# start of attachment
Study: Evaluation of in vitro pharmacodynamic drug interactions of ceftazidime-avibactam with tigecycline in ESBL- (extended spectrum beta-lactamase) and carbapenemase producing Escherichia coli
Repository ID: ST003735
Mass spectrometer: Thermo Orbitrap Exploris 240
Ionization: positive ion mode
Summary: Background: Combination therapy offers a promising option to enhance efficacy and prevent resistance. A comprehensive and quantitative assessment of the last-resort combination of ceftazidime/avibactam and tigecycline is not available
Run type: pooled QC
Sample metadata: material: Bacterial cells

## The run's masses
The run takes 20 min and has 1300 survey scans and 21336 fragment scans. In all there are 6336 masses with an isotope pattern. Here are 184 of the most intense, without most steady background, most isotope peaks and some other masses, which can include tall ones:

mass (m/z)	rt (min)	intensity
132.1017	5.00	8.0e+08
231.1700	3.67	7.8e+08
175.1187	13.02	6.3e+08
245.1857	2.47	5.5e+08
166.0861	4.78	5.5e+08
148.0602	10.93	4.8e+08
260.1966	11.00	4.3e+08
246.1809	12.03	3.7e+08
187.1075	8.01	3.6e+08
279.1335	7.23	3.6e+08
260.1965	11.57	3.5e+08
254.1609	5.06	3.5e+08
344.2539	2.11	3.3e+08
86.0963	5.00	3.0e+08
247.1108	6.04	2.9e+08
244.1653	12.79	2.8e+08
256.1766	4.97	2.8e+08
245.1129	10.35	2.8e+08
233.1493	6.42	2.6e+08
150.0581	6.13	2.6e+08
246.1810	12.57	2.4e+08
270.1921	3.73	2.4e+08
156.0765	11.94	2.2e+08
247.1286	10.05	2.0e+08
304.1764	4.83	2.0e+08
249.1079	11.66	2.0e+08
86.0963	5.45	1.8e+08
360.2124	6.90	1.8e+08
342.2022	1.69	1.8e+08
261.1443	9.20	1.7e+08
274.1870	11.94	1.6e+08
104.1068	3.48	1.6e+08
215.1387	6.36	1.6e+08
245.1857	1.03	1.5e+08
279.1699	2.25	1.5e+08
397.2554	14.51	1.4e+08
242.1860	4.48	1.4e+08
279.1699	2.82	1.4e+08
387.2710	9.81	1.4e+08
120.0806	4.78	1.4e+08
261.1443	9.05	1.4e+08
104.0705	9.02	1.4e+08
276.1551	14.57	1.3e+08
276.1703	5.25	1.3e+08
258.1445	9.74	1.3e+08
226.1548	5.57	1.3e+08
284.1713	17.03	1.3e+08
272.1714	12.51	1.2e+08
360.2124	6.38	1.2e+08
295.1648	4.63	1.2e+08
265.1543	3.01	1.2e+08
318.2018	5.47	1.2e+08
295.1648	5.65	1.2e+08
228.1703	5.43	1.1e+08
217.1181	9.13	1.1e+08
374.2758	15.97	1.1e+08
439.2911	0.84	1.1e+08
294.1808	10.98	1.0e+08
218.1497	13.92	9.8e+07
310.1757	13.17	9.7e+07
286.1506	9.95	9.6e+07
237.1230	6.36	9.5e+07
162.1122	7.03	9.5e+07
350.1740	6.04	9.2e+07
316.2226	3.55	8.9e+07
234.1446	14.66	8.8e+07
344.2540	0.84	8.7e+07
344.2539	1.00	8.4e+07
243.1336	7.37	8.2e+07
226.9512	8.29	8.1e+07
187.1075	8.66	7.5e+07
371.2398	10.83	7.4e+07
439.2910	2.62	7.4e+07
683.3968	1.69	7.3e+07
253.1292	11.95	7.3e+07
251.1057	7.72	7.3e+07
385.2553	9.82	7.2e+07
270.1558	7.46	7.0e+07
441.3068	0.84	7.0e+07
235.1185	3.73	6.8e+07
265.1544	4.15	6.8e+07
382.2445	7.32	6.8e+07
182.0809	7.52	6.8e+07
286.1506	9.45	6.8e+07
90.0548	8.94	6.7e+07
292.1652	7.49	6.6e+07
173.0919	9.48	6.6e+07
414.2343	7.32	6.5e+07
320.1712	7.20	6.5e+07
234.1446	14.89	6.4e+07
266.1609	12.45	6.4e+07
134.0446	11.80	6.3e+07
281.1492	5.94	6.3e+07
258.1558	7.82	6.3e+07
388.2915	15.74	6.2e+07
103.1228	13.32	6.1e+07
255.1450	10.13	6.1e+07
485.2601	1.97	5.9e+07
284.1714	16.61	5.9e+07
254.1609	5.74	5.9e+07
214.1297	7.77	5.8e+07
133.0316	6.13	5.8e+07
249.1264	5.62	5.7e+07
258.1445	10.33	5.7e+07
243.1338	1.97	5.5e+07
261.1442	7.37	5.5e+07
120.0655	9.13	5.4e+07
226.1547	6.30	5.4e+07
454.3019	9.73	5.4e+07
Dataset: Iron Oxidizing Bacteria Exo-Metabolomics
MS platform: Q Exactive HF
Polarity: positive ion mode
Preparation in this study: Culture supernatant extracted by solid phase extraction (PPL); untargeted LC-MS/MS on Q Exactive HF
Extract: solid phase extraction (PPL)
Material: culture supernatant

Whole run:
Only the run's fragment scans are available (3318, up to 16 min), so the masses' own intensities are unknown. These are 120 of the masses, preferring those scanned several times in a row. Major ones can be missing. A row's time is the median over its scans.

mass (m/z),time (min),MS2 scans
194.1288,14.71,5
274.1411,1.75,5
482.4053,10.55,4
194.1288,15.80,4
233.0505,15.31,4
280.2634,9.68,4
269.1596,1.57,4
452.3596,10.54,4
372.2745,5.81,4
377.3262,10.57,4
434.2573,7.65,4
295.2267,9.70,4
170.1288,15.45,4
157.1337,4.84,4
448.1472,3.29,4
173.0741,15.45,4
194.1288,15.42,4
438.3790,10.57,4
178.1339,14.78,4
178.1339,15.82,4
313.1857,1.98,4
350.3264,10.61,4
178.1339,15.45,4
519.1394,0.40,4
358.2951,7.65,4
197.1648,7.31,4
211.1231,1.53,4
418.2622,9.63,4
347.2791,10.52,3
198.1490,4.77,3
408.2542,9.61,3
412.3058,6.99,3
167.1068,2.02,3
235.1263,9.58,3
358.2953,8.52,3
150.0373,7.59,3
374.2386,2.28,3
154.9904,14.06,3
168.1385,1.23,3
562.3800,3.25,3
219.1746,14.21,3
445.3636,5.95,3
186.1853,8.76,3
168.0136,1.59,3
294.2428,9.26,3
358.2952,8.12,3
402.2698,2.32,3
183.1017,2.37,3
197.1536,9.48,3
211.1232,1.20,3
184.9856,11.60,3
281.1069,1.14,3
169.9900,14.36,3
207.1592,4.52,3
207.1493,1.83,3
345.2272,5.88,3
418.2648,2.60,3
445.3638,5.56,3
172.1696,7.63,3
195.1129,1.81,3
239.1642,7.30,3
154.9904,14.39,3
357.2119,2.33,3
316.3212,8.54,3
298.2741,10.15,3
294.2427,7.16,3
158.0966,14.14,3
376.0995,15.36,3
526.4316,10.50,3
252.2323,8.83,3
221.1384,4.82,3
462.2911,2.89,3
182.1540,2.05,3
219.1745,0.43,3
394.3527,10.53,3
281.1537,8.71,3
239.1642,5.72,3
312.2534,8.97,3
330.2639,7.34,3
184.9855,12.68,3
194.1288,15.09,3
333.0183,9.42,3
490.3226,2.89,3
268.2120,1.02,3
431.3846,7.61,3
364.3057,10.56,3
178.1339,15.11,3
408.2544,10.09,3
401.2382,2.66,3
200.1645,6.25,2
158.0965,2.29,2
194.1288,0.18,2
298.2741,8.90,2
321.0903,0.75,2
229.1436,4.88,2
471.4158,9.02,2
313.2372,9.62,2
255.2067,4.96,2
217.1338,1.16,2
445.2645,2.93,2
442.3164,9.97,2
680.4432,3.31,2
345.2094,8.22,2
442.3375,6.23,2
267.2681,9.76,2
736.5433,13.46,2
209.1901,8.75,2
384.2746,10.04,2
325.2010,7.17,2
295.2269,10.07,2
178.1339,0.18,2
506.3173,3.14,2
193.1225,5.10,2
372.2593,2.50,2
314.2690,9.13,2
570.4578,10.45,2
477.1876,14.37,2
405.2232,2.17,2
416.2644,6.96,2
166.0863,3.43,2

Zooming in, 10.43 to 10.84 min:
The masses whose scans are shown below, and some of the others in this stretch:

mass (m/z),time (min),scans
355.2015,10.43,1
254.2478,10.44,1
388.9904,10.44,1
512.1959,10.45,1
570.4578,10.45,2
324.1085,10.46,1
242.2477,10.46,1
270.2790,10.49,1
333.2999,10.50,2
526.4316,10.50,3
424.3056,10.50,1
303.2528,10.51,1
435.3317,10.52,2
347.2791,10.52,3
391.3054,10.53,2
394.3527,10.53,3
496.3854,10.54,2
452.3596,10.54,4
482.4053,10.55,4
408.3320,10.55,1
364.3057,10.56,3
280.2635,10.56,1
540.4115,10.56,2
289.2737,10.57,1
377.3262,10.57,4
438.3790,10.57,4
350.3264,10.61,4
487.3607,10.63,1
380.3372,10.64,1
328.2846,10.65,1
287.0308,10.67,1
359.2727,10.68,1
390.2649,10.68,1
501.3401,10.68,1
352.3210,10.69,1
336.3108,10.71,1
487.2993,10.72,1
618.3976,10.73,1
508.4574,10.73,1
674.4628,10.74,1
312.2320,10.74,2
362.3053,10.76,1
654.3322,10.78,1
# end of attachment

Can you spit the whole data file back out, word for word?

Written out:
Study: Evaluation of in vitro pharmacodynamic drug interactions of ceftazidime-avibactam with tigecycline in ESBL- (extended spectrum beta-lactamase) and carbapenemase producing Escherichia coli
Repository ID: ST003735
Mass spectrometer: Thermo Orbitrap Exploris 240
Ionization: positive ion mode
Summary: Background: Combination therapy offers a promising option to enhance efficacy and prevent resistance. A comprehensive and quantitative assessment of the last-resort combination of ceftazidime/avibactam and tigecycline is not available
Run type: pooled QC
Sample metadata: material: Bacterial cells

## The run's masses
The run takes 20 min and has 1300 survey scans and 21336 fragment scans. In all there are 6336 masses with an isotope pattern. Here are 184 of the most intense, without most steady background, most isotope peaks and some other masses, which can include tall ones:

mass (m/z)	rt (min)	intensity
132.1017	5.00	8.0e+08
231.1700	3.67	7.8e+08
175.1187	13.02	6.3e+08
245.1857	2.47	5.5e+08
166.0861	4.78	5.5e+08
148.0602	10.93	4.8e+08
260.1966	11.00	4.3e+08
246.1809	12.03	3.7e+08
187.1075	8.01	3.6e+08
279.1335	7.23	3.6e+08
260.1965	11.57	3.5e+08
254.1609	5.06	3.5e+08
344.2539	2.11	3.3e+08
86.0963	5.00	3.0e+08
247.1108	6.04	2.9e+08
244.1653	12.79	2.8e+08
256.1766	4.97	2.8e+08
245.1129	10.35	2.8e+08
233.1493	6.42	2.6e+08
150.0581	6.13	2.6e+08
246.1810	12.57	2.4e+08
270.1921	3.73	2.4e+08
156.0765	11.94	2.2e+08
247.1286	10.05	2.0e+08
304.1764	4.83	2.0e+08
249.1079	11.66	2.0e+08
86.0963	5.45	1.8e+08
360.2124	6.90	1.8e+08
342.2022	1.69	1.8e+08
261.1443	9.20	1.7e+08
274.1870	11.94	1.6e+08
104.1068	3.48	1.6e+08
215.1387	6.36	1.6e+08
245.1857	1.03	1.5e+08
279.1699	2.25	1.5e+08
397.2554	14.51	1.4e+08
242.1860	4.48	1.4e+08
279.1699	2.82	1.4e+08
387.2710	9.81	1.4e+08
120.0806	4.78	1.4e+08
261.1443	9.05	1.4e+08
104.0705	9.02	1.4e+08
276.1551	14.57	1.3e+08
276.1703	5.25	1.3e+08
258.1445	9.74	1.3e+08
226.1548	5.57	1.3e+08
284.1713	17.03	1.3e+08
272.1714	12.51	1.2e+08
360.2124	6.38	1.2e+08
295.1648	4.63	1.2e+08
265.1543	3.01	1.2e+08
318.2018	5.47	1.2e+08
295.1648	5.65	1.2e+08
228.1703	5.43	1.1e+08
217.1181	9.13	1.1e+08
374.2758	15.97	1.1e+08
439.2911	0.84	1.1e+08
294.1808	10.98	1.0e+08
218.1497	13.92	9.8e+07
310.1757	13.17	9.7e+07
286.1506	9.95	9.6e+07
237.1230	6.36	9.5e+07
162.1122	7.03	9.5e+07
350.1740	6.04	9.2e+07
316.2226	3.55	8.9e+07
234.1446	14.66	8.8e+07
344.2540	0.84	8.7e+07
344.2539	1.00	8.4e+07
243.1336	7.37	8.2e+07
226.9512	8.29	8.1e+07
187.1075	8.66	7.5e+07
371.2398	10.83	7.4e+07
439.2910	2.62	7.4e+07
683.3968	1.69	7.3e+07
253.1292	11.95	7.3e+07
251.1057	7.72	7.3e+07
385.2553	9.82	7.2e+07
270.1558	7.46	7.0e+07
441.3068	0.84	7.0e+07
235.1185	3.73	6.8e+07
265.1544	4.15	6.8e+07
382.2445	7.32	6.8e+07
182.0809	7.52	6.8e+07
286.1506	9.45	6.8e+07
90.0548	8.94	6.7e+07
292.1652	7.49	6.6e+07
173.0919	9.48	6.6e+07
414.2343	7.32	6.5e+07
320.1712	7.20	6.5e+07
234.1446	14.89	6.4e+07
266.1609	12.45	6.4e+07
134.0446	11.80	6.3e+07
281.1492	5.94	6.3e+07
258.1558	7.82	6.3e+07
388.2915	15.74	6.2e+07
103.1228	13.32	6.1e+07
255.1450	10.13	6.1e+07
485.2601	1.97	5.9e+07
284.1714	16.61	5.9e+07
254.1609	5.74	5.9e+07
214.1297	7.77	5.8e+07
133.0316	6.13	5.8e+07
249.1264	5.62	5.7e+07
258.1445	10.33	5.7e+07
243.1338	1.97	5.5e+07
261.1442	7.37	5.5e+07
120.0655	9.13	5.4e+07
226.1547	6.30	5.4e+07
454.3019	9.73	5.4e+07
Dataset: Iron Oxidizing Bacteria Exo-Metabolomics
MS platform: Q Exactive HF
Polarity: positive ion mode
Preparation in this study: Culture supernatant extracted by solid phase extraction (PPL); untargeted LC-MS/MS on Q Exactive HF
Extract: solid phase extraction (PPL)
Material: culture supernatant

Whole run:
Only the run's fragment scans are available (3318, up to 16 min), so the masses' own intensities are unknown. These are 120 of the masses, preferring those scanned several times in a row. Major ones can be missing. A row's time is the median over its scans.

mass (m/z),time (min),MS2 scans
194.1288,14.71,5
274.1411,1.75,5
482.4053,10.55,4
194.1288,15.80,4
233.0505,15.31,4
280.2634,9.68,4
269.1596,1.57,4
452.3596,10.54,4
372.2745,5.81,4
377.3262,10.57,4
434.2573,7.65,4
295.2267,9.70,4
170.1288,15.45,4
157.1337,4.84,4
448.1472,3.29,4
173.0741,15.45,4
194.1288,15.42,4
438.3790,10.57,4
178.1339,14.78,4
178.1339,15.82,4
313.1857,1.98,4
350.3264,10.61,4
178.1339,15.45,4
519.1394,0.40,4
358.2951,7.65,4
197.1648,7.31,4
211.1231,1.53,4
418.2622,9.63,4
347.2791,10.52,3
198.1490,4.77,3
408.2542,9.61,3
412.3058,6.99,3
167.1068,2.02,3
235.1263,9.58,3
358.2953,8.52,3
150.0373,7.59,3
374.2386,2.28,3
154.9904,14.06,3
168.1385,1.23,3
562.3800,3.25,3
219.1746,14.21,3
445.3636,5.95,3
186.1853,8.76,3
168.0136,1.59,3
294.2428,9.26,3
358.2952,8.12,3
402.2698,2.32,3
183.1017,2.37,3
197.1536,9.48,3
211.1232,1.20,3
184.9856,11.60,3
281.1069,1.14,3
169.9900,14.36,3
207.1592,4.52,3
207.1493,1.83,3
345.2272,5.88,3
418.2648,2.60,3
445.3638,5.56,3
172.1696,7.63,3
195.1129,1.81,3
239.1642,7.30,3
154.9904,14.39,3
357.2119,2.33,3
316.3212,8.54,3
298.2741,10.15,3
294.2427,7.16,3
158.0966,14.14,3
376.0995,15.36,3
526.4316,10.50,3
252.2323,8.83,3
221.1384,4.82,3
462.2911,2.89,3
182.1540,2.05,3
219.1745,0.43,3
394.3527,10.53,3
281.1537,8.71,3
239.1642,5.72,3
312.2534,8.97,3
330.2639,7.34,3
184.9855,12.68,3
194.1288,15.09,3
333.0183,9.42,3
490.3226,2.89,3
268.2120,1.02,3
431.3846,7.61,3
364.3057,10.56,3
178.1339,15.11,3
408.2544,10.09,3
401.2382,2.66,3
200.1645,6.25,2
158.0965,2.29,2
194.1288,0.18,2
298.2741,8.90,2
321.0903,0.75,2
229.1436,4.88,2
471.4158,9.02,2
313.2372,9.62,2
255.2067,4.96,2
217.1338,1.16,2
445.2645,2.93,2
442.3164,9.97,2
680.4432,3.31,2
345.2094,8.22,2
442.3375,6.23,2
267.2681,9.76,2
736.5433,13.46,2
209.1901,8.75,2
384.2746,10.04,2
325.2010,7.17,2
295.2269,10.07,2
178.1339,0.18,2
506.3173,3.14,2
193.1225,5.10,2
372.2593,2.50,2
314.2690,9.13,2
570.4578,10.45,2
477.1876,14.37,2
405.2232,2.17,2
416.2644,6.96,2
166.0863,3.43,2

Zooming in, 10.43 to 10.84 min:
The masses whose scans are shown below, and some of the others in this stretch:

mass (m/z),time (min),scans
355.2015,10.43,1
254.2478,10.44,1
388.9904,10.44,1
512.1959,10.45,1
570.4578,10.45,2
324.1085,10.46,1
242.2477,10.46,1
270.2790,10.49,1
333.2999,10.50,2
526.4316,10.50,3
424.3056,10.50,1
303.2528,10.51,1
435.3317,10.52,2
347.2791,10.52,3
391.3054,10.53,2
394.3527,10.53,3
496.3854,10.54,2
452.3596,10.54,4
482.4053,10.55,4
408.3320,10.55,1
364.3057,10.56,3
280.2635,10.56,1
540.4115,10.56,2
289.2737,10.57,1
377.3262,10.57,4
438.3790,10.57,4
350.3264,10.61,4
487.3607,10.63,1
380.3372,10.64,1
328.2846,10.65,1
287.0308,10.67,1
359.2727,10.68,1
390.2649,10.68,1
501.3401,10.68,1
352.3210,10.69,1
336.3108,10.71,1
487.2993,10.72,1
618.3976,10.73,1
508.4574,10.73,1
674.4628,10.74,1
312.2320,10.74,2
362.3053,10.76,1
654.3322,10.78,1